Skip To Content
JEWISH. INDEPENDENT. NONPROFIT.

Support the Forward

Funded by readers like you DonateSubscribe
Community

When Biblical Gender Is Lost In Translation

We find gender-bending language in the Torah, in the greater Hebrew Bible, as well as in later Hebrew literature. And I am hardly the first one to notice this. Bible scholars, critics, and translators of later Hebrew works have all drawn attention to the phenomenon.

In his 1990 bestseller “The Book of J,” Harold Bloom noted that the author of the J strand of the Pentateuch presents God as both “mother and father;” indeed as a gender-bending “mothering father,” even as God “stands beyond sexuality.”

The 1989 poetry collection Rift, by the master translator and poet Peter Cole, was, he told Paris Review, “a semiconscious translation of everything I was absorbing—the blurring of secular and sacred planes, heightened attention to the auditory, gender bending in the Hebrew verse and its grammar…”

As long ago as 1946, Bible scholar Edwin Broome had noted pervasive grammatical gender-bending in the Book of Ezekiel, and concluded that the prophet must have suffered from “gender confusion.”

But gender-bending language in the Hebrew Bible was the subject of commentary long before the twentieth century.

As long ago as the eleventh century, the great Torah commentator Rashi (Rabbi Shlomo ben Yitzchak, d. 1105) felt compelled to explain why Moses had addressed God as at, the second person feminine singular word for “you” (Numbers 11:15). Rashi speculated that Moses had grown “weak” — the suggestion being that he was too tired to utter the two-syllable word atah, the second person masculine singular word for “you,” and had broken off after the first syllable. Rashi’s far-fetched explanation is not as interesting as the fact that he felt compelled to address gender-bending language in the Torah.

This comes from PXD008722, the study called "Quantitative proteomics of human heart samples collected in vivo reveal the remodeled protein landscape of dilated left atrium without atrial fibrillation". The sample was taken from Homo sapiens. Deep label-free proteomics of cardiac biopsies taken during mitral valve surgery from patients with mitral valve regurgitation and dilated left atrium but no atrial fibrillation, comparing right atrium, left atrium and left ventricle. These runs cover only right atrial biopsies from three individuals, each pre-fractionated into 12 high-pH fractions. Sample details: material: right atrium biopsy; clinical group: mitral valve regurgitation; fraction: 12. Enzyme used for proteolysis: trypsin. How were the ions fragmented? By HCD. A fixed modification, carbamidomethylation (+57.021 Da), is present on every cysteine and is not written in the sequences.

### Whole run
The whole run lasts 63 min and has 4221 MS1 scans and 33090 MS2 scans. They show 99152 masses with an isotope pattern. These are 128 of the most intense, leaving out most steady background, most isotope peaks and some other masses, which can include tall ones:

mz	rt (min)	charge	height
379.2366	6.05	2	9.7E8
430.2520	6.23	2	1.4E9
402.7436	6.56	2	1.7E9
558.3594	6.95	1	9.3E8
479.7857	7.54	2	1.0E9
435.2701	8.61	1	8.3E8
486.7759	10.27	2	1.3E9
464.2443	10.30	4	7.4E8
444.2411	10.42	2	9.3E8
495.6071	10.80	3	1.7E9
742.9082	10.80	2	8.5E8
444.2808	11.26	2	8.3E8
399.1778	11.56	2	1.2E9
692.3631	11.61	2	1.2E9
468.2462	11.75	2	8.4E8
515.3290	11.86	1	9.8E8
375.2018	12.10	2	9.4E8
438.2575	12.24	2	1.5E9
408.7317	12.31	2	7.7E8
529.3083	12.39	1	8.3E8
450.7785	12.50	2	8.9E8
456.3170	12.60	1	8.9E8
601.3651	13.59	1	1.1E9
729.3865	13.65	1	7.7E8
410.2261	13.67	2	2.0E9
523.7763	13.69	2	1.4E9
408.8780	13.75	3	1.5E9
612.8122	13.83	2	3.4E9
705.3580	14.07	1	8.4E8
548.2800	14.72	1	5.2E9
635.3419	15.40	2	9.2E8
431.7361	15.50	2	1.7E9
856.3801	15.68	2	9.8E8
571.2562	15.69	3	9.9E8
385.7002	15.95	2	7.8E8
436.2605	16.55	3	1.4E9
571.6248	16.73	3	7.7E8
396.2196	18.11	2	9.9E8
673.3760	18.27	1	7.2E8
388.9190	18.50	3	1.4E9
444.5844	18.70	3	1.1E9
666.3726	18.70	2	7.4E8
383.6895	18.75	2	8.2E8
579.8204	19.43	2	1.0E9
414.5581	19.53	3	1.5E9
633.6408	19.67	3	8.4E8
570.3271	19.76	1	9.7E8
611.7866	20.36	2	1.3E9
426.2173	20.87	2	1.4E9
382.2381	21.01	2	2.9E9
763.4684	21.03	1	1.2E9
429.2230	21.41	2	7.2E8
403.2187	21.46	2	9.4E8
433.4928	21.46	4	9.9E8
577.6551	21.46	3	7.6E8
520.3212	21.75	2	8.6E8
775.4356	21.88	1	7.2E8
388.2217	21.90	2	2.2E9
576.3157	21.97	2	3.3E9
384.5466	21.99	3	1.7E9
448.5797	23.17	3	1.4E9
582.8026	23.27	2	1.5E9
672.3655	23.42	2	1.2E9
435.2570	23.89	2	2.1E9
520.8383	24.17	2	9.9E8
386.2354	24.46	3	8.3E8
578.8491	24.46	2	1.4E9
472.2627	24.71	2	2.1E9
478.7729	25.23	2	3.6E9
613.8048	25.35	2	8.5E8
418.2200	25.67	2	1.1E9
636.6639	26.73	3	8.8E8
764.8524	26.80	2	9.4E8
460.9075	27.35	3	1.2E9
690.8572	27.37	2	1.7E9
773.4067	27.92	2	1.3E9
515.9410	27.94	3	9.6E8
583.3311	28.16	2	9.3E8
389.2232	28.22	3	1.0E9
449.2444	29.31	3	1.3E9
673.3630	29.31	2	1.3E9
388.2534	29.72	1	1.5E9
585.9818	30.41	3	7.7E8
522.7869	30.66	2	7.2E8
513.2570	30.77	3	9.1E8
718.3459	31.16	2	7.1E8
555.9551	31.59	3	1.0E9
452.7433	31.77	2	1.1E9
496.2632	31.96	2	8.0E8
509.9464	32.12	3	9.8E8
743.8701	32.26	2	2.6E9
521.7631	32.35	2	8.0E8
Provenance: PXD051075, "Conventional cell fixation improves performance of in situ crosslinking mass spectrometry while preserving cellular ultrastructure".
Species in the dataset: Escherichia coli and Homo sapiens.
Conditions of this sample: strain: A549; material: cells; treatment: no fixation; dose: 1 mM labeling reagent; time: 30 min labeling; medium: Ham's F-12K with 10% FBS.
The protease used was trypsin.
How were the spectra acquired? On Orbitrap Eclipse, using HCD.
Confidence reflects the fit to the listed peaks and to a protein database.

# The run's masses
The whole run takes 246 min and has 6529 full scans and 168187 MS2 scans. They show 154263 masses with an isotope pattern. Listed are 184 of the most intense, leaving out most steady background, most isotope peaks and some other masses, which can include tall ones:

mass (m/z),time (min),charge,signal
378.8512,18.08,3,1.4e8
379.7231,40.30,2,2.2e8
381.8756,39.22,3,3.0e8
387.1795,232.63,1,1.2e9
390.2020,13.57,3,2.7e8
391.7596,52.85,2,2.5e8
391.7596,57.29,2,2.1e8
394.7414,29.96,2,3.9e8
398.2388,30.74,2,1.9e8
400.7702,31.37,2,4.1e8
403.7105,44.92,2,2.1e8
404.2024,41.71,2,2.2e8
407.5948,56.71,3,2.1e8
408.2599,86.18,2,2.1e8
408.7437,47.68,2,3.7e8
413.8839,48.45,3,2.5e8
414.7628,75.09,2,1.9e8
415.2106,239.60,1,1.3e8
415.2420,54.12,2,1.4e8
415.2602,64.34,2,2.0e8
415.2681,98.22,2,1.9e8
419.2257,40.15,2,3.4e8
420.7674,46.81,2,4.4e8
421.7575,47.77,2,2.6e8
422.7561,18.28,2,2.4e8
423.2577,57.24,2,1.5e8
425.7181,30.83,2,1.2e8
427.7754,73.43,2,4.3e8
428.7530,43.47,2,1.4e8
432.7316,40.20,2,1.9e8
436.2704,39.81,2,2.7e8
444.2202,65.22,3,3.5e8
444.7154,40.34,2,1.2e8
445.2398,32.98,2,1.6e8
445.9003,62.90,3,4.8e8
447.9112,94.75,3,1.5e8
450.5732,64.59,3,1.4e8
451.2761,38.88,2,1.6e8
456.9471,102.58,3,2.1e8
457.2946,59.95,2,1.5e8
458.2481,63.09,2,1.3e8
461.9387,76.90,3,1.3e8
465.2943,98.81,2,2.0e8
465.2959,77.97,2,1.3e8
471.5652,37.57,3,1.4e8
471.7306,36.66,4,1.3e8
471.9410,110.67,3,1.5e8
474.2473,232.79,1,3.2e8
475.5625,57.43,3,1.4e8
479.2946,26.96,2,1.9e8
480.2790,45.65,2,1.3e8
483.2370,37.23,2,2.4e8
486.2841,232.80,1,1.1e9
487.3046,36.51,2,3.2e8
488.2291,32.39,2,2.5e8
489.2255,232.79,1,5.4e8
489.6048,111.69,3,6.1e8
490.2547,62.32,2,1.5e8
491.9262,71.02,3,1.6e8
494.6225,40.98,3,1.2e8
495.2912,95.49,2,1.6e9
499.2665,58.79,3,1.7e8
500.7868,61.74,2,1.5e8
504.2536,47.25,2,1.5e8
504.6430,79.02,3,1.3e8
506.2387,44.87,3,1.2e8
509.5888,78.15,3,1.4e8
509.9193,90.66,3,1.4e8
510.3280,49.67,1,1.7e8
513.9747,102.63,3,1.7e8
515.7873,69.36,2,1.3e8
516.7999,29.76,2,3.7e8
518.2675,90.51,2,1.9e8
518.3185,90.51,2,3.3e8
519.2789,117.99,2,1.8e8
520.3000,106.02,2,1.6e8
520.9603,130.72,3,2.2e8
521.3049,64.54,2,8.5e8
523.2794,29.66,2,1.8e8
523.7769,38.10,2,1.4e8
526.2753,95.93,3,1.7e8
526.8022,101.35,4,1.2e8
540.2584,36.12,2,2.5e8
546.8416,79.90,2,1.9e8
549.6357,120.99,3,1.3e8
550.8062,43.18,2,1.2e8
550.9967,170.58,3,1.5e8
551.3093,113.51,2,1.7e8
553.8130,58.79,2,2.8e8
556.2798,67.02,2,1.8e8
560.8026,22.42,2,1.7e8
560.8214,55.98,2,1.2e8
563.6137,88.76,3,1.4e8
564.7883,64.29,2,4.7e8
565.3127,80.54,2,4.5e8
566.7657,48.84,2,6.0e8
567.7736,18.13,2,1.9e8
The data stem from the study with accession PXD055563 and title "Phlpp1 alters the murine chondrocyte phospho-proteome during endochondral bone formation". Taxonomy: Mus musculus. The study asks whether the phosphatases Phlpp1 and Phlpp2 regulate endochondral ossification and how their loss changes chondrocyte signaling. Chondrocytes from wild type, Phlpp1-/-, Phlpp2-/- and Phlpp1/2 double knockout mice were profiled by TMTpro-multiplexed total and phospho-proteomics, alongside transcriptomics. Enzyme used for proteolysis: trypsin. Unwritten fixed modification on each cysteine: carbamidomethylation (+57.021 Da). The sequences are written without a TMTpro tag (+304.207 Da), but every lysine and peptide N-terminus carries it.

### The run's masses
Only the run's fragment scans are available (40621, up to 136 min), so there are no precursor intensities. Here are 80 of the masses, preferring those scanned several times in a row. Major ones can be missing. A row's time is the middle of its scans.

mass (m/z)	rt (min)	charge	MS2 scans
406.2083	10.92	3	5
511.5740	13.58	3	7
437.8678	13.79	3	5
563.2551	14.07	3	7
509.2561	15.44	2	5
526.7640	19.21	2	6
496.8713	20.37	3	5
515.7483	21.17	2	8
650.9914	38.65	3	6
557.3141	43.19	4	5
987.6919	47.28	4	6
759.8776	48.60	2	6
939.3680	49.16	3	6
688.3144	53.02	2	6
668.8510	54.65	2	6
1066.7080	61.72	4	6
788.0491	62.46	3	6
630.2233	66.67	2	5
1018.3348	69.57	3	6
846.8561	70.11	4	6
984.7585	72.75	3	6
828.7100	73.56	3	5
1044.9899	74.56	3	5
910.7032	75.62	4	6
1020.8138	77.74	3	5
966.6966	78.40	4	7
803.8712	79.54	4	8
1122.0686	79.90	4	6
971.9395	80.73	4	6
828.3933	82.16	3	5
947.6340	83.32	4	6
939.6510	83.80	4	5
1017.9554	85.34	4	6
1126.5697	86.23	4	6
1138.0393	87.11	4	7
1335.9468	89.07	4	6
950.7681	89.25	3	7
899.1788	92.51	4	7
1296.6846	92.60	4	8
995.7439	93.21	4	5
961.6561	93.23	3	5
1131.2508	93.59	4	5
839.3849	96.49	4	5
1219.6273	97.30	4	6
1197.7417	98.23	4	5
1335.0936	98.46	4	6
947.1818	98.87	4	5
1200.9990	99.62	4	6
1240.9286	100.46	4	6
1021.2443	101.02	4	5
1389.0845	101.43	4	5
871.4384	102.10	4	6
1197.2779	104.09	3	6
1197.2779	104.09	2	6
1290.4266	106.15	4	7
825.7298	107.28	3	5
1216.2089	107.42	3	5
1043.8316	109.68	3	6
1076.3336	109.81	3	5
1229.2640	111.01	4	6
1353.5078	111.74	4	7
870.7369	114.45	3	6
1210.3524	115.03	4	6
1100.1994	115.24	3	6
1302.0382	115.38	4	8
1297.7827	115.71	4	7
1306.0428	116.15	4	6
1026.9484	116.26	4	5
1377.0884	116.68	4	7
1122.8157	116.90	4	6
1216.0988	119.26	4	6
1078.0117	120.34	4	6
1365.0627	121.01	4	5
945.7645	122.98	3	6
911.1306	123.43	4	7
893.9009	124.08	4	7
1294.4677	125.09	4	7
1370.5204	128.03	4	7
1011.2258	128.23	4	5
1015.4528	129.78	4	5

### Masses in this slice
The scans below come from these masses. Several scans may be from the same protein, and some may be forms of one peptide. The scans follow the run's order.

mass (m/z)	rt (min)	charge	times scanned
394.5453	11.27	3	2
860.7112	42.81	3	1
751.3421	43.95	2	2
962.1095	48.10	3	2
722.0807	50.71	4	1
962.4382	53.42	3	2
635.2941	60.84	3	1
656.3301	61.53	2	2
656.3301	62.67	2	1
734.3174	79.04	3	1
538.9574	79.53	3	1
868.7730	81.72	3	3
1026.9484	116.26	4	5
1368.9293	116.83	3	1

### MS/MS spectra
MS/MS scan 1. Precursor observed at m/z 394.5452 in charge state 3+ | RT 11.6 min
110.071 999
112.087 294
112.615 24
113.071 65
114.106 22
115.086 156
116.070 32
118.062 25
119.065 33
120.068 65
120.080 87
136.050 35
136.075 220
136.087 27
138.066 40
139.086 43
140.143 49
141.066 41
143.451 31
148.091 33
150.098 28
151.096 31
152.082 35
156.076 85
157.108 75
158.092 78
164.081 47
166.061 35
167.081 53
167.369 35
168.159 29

Even a fairly straightforward text presents translation challenges. One who is perfectly fluent in two languages will still struggle to capture the flavor of the original text’s cadences, alliteration, allusions and word-plays. There is no way to do this perfectly. Sometimes there is no way to do it well.

And when a text’s meaning has been intentionally obscured… all bets are off. Such is the case with the Hebrew Bible. The second century BCE scribe Ben Sira wrote about the Torah’s many “twists,” “obscurities,” “riddles,” and “hidden things” (Ben Sira 39: 1- 8). And he pushed the curious away: “You have no need of hidden matters,” he wrote (Ben Sira, 3: 21-24).

Ben Sira’s grandson translated his grandfather’s work into Greek, and put his readers on notice that the difference between his grandfather’s original Hebrew text and his own Greek translation “is not small” (Ben Sira, Prologue, 15).

Sometimes intentionally, always inevitably, much gets lost in translation. Not for nothing did the rabbis declare the day on which the Torah itself was first translated (into Greek) an annual day of mourning.

Reading the Torah in translation, we would do well to acknowledge that a vast “space” exists between a translation and an original text. As the Forward’s own Aviyah Kushner, author of the highly illuminating book The Grammar of God has written, “this particular space between languages matters.”

Engage

  • SHARE YOUR FEEDBACK

  • UPCOMING EVENT

    SKY & SCULPTURE

    Hybrid: Online and at the Marlene Meyerson JCC Manhattan

    Oct 2, 2022

    6:30 pm ET · 

    A Sukkah, IMKHA, created by artist Tobi Kahn, for the Marlene Meyerson JCC of Manhattan is an installation consisting of 13 interrelated sculpted painted wooden panels, constituting a single work of art. Join for a panel discussion with Rabbi Joanna Samuels, Chief Executive Director of the Marlene Meyerson JCC of Manhattan, Talya Zax, Innovation Editor of the Forward, and Tobi Kahn, Artist. Moderated by Mattie Kahn.

Republish This Story

Please read before republishing

We’re happy to make this story available to republish for free, unless it originated with JTA, Haaretz or another publication (as indicated on the article) and as long as you follow our guidelines. You must credit the Forward, retain our pixel and preserve our canonical link in Google search.  See our full guidelines for more information, and this guide for detail about canonical URLs.

To republish, copy the HTML by clicking on the yellow button to the right; it includes our tracking pixel, all paragraph styles and hyperlinks, the author byline and credit to the Forward. It does not include images; to avoid copyright violations, you must add them manually, following our guidelines. Please email us at [email protected], subject line “republish,” with any questions or to let us know what stories you’re picking up.

We don't support Internet Explorer

Please use Chrome, Safari, Firefox, or Edge to view this site.